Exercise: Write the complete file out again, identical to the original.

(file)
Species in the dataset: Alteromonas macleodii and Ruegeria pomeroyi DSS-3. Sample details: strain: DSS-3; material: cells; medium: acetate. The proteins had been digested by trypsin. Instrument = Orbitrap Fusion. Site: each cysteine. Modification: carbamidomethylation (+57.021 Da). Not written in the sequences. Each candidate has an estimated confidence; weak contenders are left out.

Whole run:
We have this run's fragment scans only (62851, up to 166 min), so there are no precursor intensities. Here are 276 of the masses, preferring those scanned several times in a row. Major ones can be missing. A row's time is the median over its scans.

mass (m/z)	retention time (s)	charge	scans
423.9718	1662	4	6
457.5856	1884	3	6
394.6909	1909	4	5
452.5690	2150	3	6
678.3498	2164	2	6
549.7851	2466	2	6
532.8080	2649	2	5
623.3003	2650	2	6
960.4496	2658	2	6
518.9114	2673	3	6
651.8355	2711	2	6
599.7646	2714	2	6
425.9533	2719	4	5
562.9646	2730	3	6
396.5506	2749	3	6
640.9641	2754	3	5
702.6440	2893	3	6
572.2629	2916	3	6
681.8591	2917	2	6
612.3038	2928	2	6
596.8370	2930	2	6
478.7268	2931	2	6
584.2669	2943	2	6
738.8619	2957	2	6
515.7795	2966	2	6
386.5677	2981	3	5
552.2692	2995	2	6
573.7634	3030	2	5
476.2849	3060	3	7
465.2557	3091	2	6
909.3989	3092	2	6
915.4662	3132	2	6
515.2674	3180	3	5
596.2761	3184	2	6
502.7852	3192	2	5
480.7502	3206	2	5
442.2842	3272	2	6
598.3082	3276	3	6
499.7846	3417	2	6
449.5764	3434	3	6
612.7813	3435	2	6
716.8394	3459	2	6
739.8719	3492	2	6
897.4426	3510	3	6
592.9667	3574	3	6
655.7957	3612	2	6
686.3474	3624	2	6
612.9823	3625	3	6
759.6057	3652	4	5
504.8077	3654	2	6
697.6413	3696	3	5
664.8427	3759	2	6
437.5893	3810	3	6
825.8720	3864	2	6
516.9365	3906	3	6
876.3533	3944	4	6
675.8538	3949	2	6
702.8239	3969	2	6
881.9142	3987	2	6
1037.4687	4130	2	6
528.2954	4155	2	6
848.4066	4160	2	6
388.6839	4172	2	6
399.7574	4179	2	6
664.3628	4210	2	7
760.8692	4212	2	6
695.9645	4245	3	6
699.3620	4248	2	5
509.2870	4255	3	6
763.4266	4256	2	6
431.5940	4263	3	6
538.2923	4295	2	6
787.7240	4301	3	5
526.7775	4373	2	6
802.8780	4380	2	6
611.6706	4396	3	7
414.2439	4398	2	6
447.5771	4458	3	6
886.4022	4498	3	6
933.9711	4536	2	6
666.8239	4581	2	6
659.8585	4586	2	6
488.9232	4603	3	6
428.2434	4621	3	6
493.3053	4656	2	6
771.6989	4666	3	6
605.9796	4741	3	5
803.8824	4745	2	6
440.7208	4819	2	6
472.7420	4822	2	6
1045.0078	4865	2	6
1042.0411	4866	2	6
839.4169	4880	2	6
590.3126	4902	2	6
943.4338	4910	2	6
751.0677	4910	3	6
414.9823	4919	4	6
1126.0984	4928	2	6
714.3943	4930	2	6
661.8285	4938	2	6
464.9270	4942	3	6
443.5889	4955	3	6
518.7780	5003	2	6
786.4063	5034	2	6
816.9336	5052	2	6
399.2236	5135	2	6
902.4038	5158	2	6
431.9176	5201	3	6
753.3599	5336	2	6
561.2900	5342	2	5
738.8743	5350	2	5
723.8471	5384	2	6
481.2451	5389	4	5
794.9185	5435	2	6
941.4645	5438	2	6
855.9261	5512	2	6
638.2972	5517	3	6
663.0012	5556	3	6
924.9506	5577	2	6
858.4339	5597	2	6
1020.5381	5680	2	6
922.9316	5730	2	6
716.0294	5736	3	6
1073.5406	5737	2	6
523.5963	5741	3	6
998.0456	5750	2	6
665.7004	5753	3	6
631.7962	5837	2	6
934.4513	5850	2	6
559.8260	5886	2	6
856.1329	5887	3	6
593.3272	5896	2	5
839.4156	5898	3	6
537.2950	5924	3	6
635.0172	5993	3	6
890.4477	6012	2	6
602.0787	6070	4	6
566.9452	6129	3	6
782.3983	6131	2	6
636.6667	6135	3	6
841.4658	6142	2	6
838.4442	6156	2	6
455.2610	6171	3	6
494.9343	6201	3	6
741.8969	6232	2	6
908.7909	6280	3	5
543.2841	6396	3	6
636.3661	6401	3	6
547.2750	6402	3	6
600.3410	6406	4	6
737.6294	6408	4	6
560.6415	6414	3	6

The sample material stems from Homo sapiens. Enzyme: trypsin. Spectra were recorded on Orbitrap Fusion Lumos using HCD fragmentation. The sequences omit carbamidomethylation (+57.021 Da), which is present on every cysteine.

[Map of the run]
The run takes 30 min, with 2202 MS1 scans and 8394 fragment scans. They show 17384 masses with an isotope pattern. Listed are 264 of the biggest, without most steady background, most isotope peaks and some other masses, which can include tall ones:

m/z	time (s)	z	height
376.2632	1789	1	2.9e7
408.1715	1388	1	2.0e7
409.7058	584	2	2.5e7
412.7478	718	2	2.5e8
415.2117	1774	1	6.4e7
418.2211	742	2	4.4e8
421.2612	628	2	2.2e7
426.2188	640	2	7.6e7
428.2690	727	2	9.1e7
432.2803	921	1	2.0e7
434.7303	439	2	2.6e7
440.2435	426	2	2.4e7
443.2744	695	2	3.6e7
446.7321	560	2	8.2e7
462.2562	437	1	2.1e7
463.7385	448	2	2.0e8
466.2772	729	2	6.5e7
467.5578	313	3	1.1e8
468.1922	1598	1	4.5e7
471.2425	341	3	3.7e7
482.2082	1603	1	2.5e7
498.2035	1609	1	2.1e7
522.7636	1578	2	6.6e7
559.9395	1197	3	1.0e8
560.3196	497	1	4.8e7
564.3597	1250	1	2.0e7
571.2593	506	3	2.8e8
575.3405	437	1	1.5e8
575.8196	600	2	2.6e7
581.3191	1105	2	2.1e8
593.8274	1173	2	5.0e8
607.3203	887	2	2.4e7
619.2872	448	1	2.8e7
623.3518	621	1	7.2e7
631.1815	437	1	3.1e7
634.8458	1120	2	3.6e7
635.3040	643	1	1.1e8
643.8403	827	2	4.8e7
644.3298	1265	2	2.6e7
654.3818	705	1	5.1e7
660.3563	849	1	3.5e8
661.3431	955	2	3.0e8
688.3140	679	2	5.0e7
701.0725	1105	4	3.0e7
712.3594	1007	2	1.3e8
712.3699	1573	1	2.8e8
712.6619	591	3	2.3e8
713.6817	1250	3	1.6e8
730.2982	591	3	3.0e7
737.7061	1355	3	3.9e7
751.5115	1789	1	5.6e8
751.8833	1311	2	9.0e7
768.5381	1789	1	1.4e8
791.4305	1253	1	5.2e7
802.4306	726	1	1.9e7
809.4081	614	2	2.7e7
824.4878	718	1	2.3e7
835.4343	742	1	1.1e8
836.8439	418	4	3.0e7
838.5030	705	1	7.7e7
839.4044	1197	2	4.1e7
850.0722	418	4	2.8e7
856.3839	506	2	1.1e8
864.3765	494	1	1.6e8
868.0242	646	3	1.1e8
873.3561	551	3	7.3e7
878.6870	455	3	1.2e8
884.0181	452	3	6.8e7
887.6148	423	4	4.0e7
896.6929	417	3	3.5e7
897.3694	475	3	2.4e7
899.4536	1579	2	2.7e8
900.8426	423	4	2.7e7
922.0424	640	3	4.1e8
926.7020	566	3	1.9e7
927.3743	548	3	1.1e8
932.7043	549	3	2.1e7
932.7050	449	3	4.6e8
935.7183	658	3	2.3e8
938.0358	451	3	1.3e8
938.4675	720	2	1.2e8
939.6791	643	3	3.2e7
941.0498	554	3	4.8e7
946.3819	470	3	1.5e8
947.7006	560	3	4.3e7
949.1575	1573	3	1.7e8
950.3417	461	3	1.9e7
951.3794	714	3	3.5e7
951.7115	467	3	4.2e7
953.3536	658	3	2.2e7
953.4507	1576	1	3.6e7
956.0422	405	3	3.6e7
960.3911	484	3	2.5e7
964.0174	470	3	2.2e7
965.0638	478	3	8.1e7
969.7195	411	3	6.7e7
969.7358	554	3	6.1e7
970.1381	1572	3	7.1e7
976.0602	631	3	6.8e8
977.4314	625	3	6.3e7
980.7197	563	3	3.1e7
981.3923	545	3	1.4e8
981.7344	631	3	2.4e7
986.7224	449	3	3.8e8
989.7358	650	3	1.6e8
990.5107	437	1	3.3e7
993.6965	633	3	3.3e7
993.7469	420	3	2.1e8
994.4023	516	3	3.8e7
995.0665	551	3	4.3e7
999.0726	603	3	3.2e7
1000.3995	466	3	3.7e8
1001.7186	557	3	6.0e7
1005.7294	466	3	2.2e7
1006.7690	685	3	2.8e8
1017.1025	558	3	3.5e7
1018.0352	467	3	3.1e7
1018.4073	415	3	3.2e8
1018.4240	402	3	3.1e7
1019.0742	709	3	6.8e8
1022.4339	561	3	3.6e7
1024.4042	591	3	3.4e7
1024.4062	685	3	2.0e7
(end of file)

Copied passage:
Species in the dataset: Alteromonas macleodii and Ruegeria pomeroyi DSS-3. Sample details: strain: DSS-3; material: cells; medium: acetate. The proteins had been digested by trypsin. Instrument = Orbitrap Fusion. Site: each cysteine. Modification: carbamidomethylation (+57.021 Da). Not written in the sequences. Each candidate has an estimated confidence; weak contenders are left out.

Whole run:
We have this run's fragment scans only (62851, up to 166 min), so there are no precursor intensities. Here are 276 of the masses, preferring those scanned several times in a row. Major ones can be missing. A row's time is the median over its scans.

mass (m/z)	retention time (s)	charge	scans
423.9718	1662	4	6
457.5856	1884	3	6
394.6909	1909	4	5
452.5690	2150	3	6
678.3498	2164	2	6
549.7851	2466	2	6
532.8080	2649	2	5
623.3003	2650	2	6
960.4496	2658	2	6
518.9114	2673	3	6
651.8355	2711	2	6
599.7646	2714	2	6
425.9533	2719	4	5
562.9646	2730	3	6
396.5506	2749	3	6
640.9641	2754	3	5
702.6440	2893	3	6
572.2629	2916	3	6
681.8591	2917	2	6
612.3038	2928	2	6
596.8370	2930	2	6
478.7268	2931	2	6
584.2669	2943	2	6
738.8619	2957	2	6
515.7795	2966	2	6
386.5677	2981	3	5
552.2692	2995	2	6
573.7634	3030	2	5
476.2849	3060	3	7
465.2557	3091	2	6
909.3989	3092	2	6
915.4662	3132	2	6
515.2674	3180	3	5
596.2761	3184	2	6
502.7852	3192	2	5
480.7502	3206	2	5
442.2842	3272	2	6
598.3082	3276	3	6
499.7846	3417	2	6
449.5764	3434	3	6
612.7813	3435	2	6
716.8394	3459	2	6
739.8719	3492	2	6
897.4426	3510	3	6
592.9667	3574	3	6
655.7957	3612	2	6
686.3474	3624	2	6
612.9823	3625	3	6
759.6057	3652	4	5
504.8077	3654	2	6
697.6413	3696	3	5
664.8427	3759	2	6
437.5893	3810	3	6
825.8720	3864	2	6
516.9365	3906	3	6
876.3533	3944	4	6
675.8538	3949	2	6
702.8239	3969	2	6
881.9142	3987	2	6
1037.4687	4130	2	6
528.2954	4155	2	6
848.4066	4160	2	6
388.6839	4172	2	6
399.7574	4179	2	6
664.3628	4210	2	7
760.8692	4212	2	6
695.9645	4245	3	6
699.3620	4248	2	5
509.2870	4255	3	6
763.4266	4256	2	6
431.5940	4263	3	6
538.2923	4295	2	6
787.7240	4301	3	5
526.7775	4373	2	6
802.8780	4380	2	6
611.6706	4396	3	7
414.2439	4398	2	6
447.5771	4458	3	6
886.4022	4498	3	6
933.9711	4536	2	6
666.8239	4581	2	6
659.8585	4586	2	6
488.9232	4603	3	6
428.2434	4621	3	6
493.3053	4656	2	6
771.6989	4666	3	6
605.9796	4741	3	5
803.8824	4745	2	6
440.7208	4819	2	6
472.7420	4822	2	6
1045.0078	4865	2	6
1042.0411	4866	2	6
839.4169	4880	2	6
590.3126	4902	2	6
943.4338	4910	2	6
751.0677	4910	3	6
414.9823	4919	4	6
1126.0984	4928	2	6
714.3943	4930	2	6
661.8285	4938	2	6
464.9270	4942	3	6
443.5889	4955	3	6
518.7780	5003	2	6
786.4063	5034	2	6
816.9336	5052	2	6
399.2236	5135	2	6
902.4038	5158	2	6
431.9176	5201	3	6
753.3599	5336	2	6
561.2900	5342	2	5
738.8743	5350	2	5
723.8471	5384	2	6
481.2451	5389	4	5
794.9185	5435	2	6
941.4645	5438	2	6
855.9261	5512	2	6
638.2972	5517	3	6
663.0012	5556	3	6
924.9506	5577	2	6
858.4339	5597	2	6
1020.5381	5680	2	6
922.9316	5730	2	6
716.0294	5736	3	6
1073.5406	5737	2	6
523.5963	5741	3	6
998.0456	5750	2	6
665.7004	5753	3	6
631.7962	5837	2	6
934.4513	5850	2	6
559.8260	5886	2	6
856.1329	5887	3	6
593.3272	5896	2	5
839.4156	5898	3	6
537.2950	5924	3	6
635.0172	5993	3	6
890.4477	6012	2	6
602.0787	6070	4	6
566.9452	6129	3	6
782.3983	6131	2	6
636.6667	6135	3	6
841.4658	6142	2	6
838.4442	6156	2	6
455.2610	6171	3	6
494.9343	6201	3	6
741.8969	6232	2	6
908.7909	6280	3	5
543.2841	6396	3	6
636.3661	6401	3	6
547.2750	6402	3	6
600.3410	6406	4	6
737.6294	6408	4	6
560.6415	6414	3	6

The sample material stems from Homo sapiens. Enzyme: trypsin. Spectra were recorded on Orbitrap Fusion Lumos using HCD fragmentation. The sequences omit carbamidomethylation (+57.021 Da), which is present on every cysteine.

[Map of the run]
The run takes 30 min, with 2202 MS1 scans and 8394 fragment scans. They show 17384 masses with an isotope pattern. Listed are 264 of the biggest, without most steady background, most isotope peaks and some other masses, which can include tall ones:

m/z	time (s)	z	height
376.2632	1789	1	2.9e7
408.1715	1388	1	2.0e7
409.7058	584	2	2.5e7
412.7478	718	2	2.5e8
415.2117	1774	1	6.4e7
418.2211	742	2	4.4e8
421.2612	628	2	2.2e7
426.2188	640	2	7.6e7
428.2690	727	2	9.1e7
432.2803	921	1	2.0e7
434.7303	439	2	2.6e7
440.2435	426	2	2.4e7
443.2744	695	2	3.6e7
446.7321	560	2	8.2e7
462.2562	437	1	2.1e7
463.7385	448	2	2.0e8
466.2772	729	2	6.5e7
467.5578	313	3	1.1e8
468.1922	1598	1	4.5e7
471.2425	341	3	3.7e7
482.2082	1603	1	2.5e7
498.2035	1609	1	2.1e7
522.7636	1578	2	6.6e7
559.9395	1197	3	1.0e8
560.3196	497	1	4.8e7
564.3597	1250	1	2.0e7
571.2593	506	3	2.8e8
575.3405	437	1	1.5e8
575.8196	600	2	2.6e7
581.3191	1105	2	2.1e8
593.8274	1173	2	5.0e8
607.3203	887	2	2.4e7
619.2872	448	1	2.8e7
623.3518	621	1	7.2e7
631.1815	437	1	3.1e7
634.8458	1120	2	3.6e7
635.3040	643	1	1.1e8
643.8403	827	2	4.8e7
644.3298	1265	2	2.6e7
654.3818	705	1	5.1e7
660.3563	849	1	3.5e8
661.3431	955	2	3.0e8
688.3140	679	2	5.0e7
701.0725	1105	4	3.0e7
712.3594	1007	2	1.3e8
712.3699	1573	1	2.8e8
712.6619	591	3	2.3e8
713.6817	1250	3	1.6e8
730.2982	591	3	3.0e7
737.7061	1355	3	3.9e7
751.5115	1789	1	5.6e8
751.8833	1311	2	9.0e7
768.5381	1789	1	1.4e8
791.4305	1253	1	5.2e7
802.4306	726	1	1.9e7
809.4081	614	2	2.7e7
824.4878	718	1	2.3e7
835.4343	742	1	1.1e8
836.8439	418	4	3.0e7
838.5030	705	1	7.7e7
839.4044	1197	2	4.1e7
850.0722	418	4	2.8e7
856.3839	506	2	1.1e8
864.3765	494	1	1.6e8
868.0242	646	3	1.1e8
873.3561	551	3	7.3e7
878.6870	455	3	1.2e8
884.0181	452	3	6.8e7
887.6148	423	4	4.0e7
896.6929	417	3	3.5e7
897.3694	475	3	2.4e7
899.4536	1579	2	2.7e8
900.8426	423	4	2.7e7
922.0424	640	3	4.1e8
926.7020	566	3	1.9e7
927.3743	548	3	1.1e8
932.7043	549	3	2.1e7
932.7050	449	3	4.6e8
935.7183	658	3	2.3e8
938.0358	451	3	1.3e8
938.4675	720	2	1.2e8
939.6791	643	3	3.2e7
941.0498	554	3	4.8e7
946.3819	470	3	1.5e8
947.7006	560	3	4.3e7
949.1575	1573	3	1.7e8
950.3417	461	3	1.9e7
951.3794	714	3	3.5e7
951.7115	467	3	4.2e7
953.3536	658	3	2.2e7
953.4507	1576	1	3.6e7
956.0422	405	3	3.6e7
960.3911	484	3	2.5e7
964.0174	470	3	2.2e7
965.0638	478	3	8.1e7
969.7195	411	3	6.7e7
969.7358	554	3	6.1e7
970.1381	1572	3	7.1e7
976.0602	631	3	6.8e8
977.4314	625	3	6.3e7
980.7197	563	3	3.1e7
981.3923	545	3	1.4e8
981.7344	631	3	2.4e7
986.7224	449	3	3.8e8
989.7358	650	3	1.6e8
990.5107	437	1	3.3e7
993.6965	633	3	3.3e7
993.7469	420	3	2.1e8
994.4023	516	3	3.8e7
995.0665	551	3	4.3e7
999.0726	603	3	3.2e7
1000.3995	466	3	3.7e8
1001.7186	557	3	6.0e7
1005.7294	466	3	2.2e7
1006.7690	685	3	2.8e8
1017.1025	558	3	3.5e7
1018.0352	467	3	3.1e7
1018.4073	415	3	3.2e8
1018.4240	402	3	3.1e7
1019.0742	709	3	6.8e8
1022.4339	561	3	3.6e7
1024.4042	591	3	3.4e7
1024.4062	685	3	2.0e7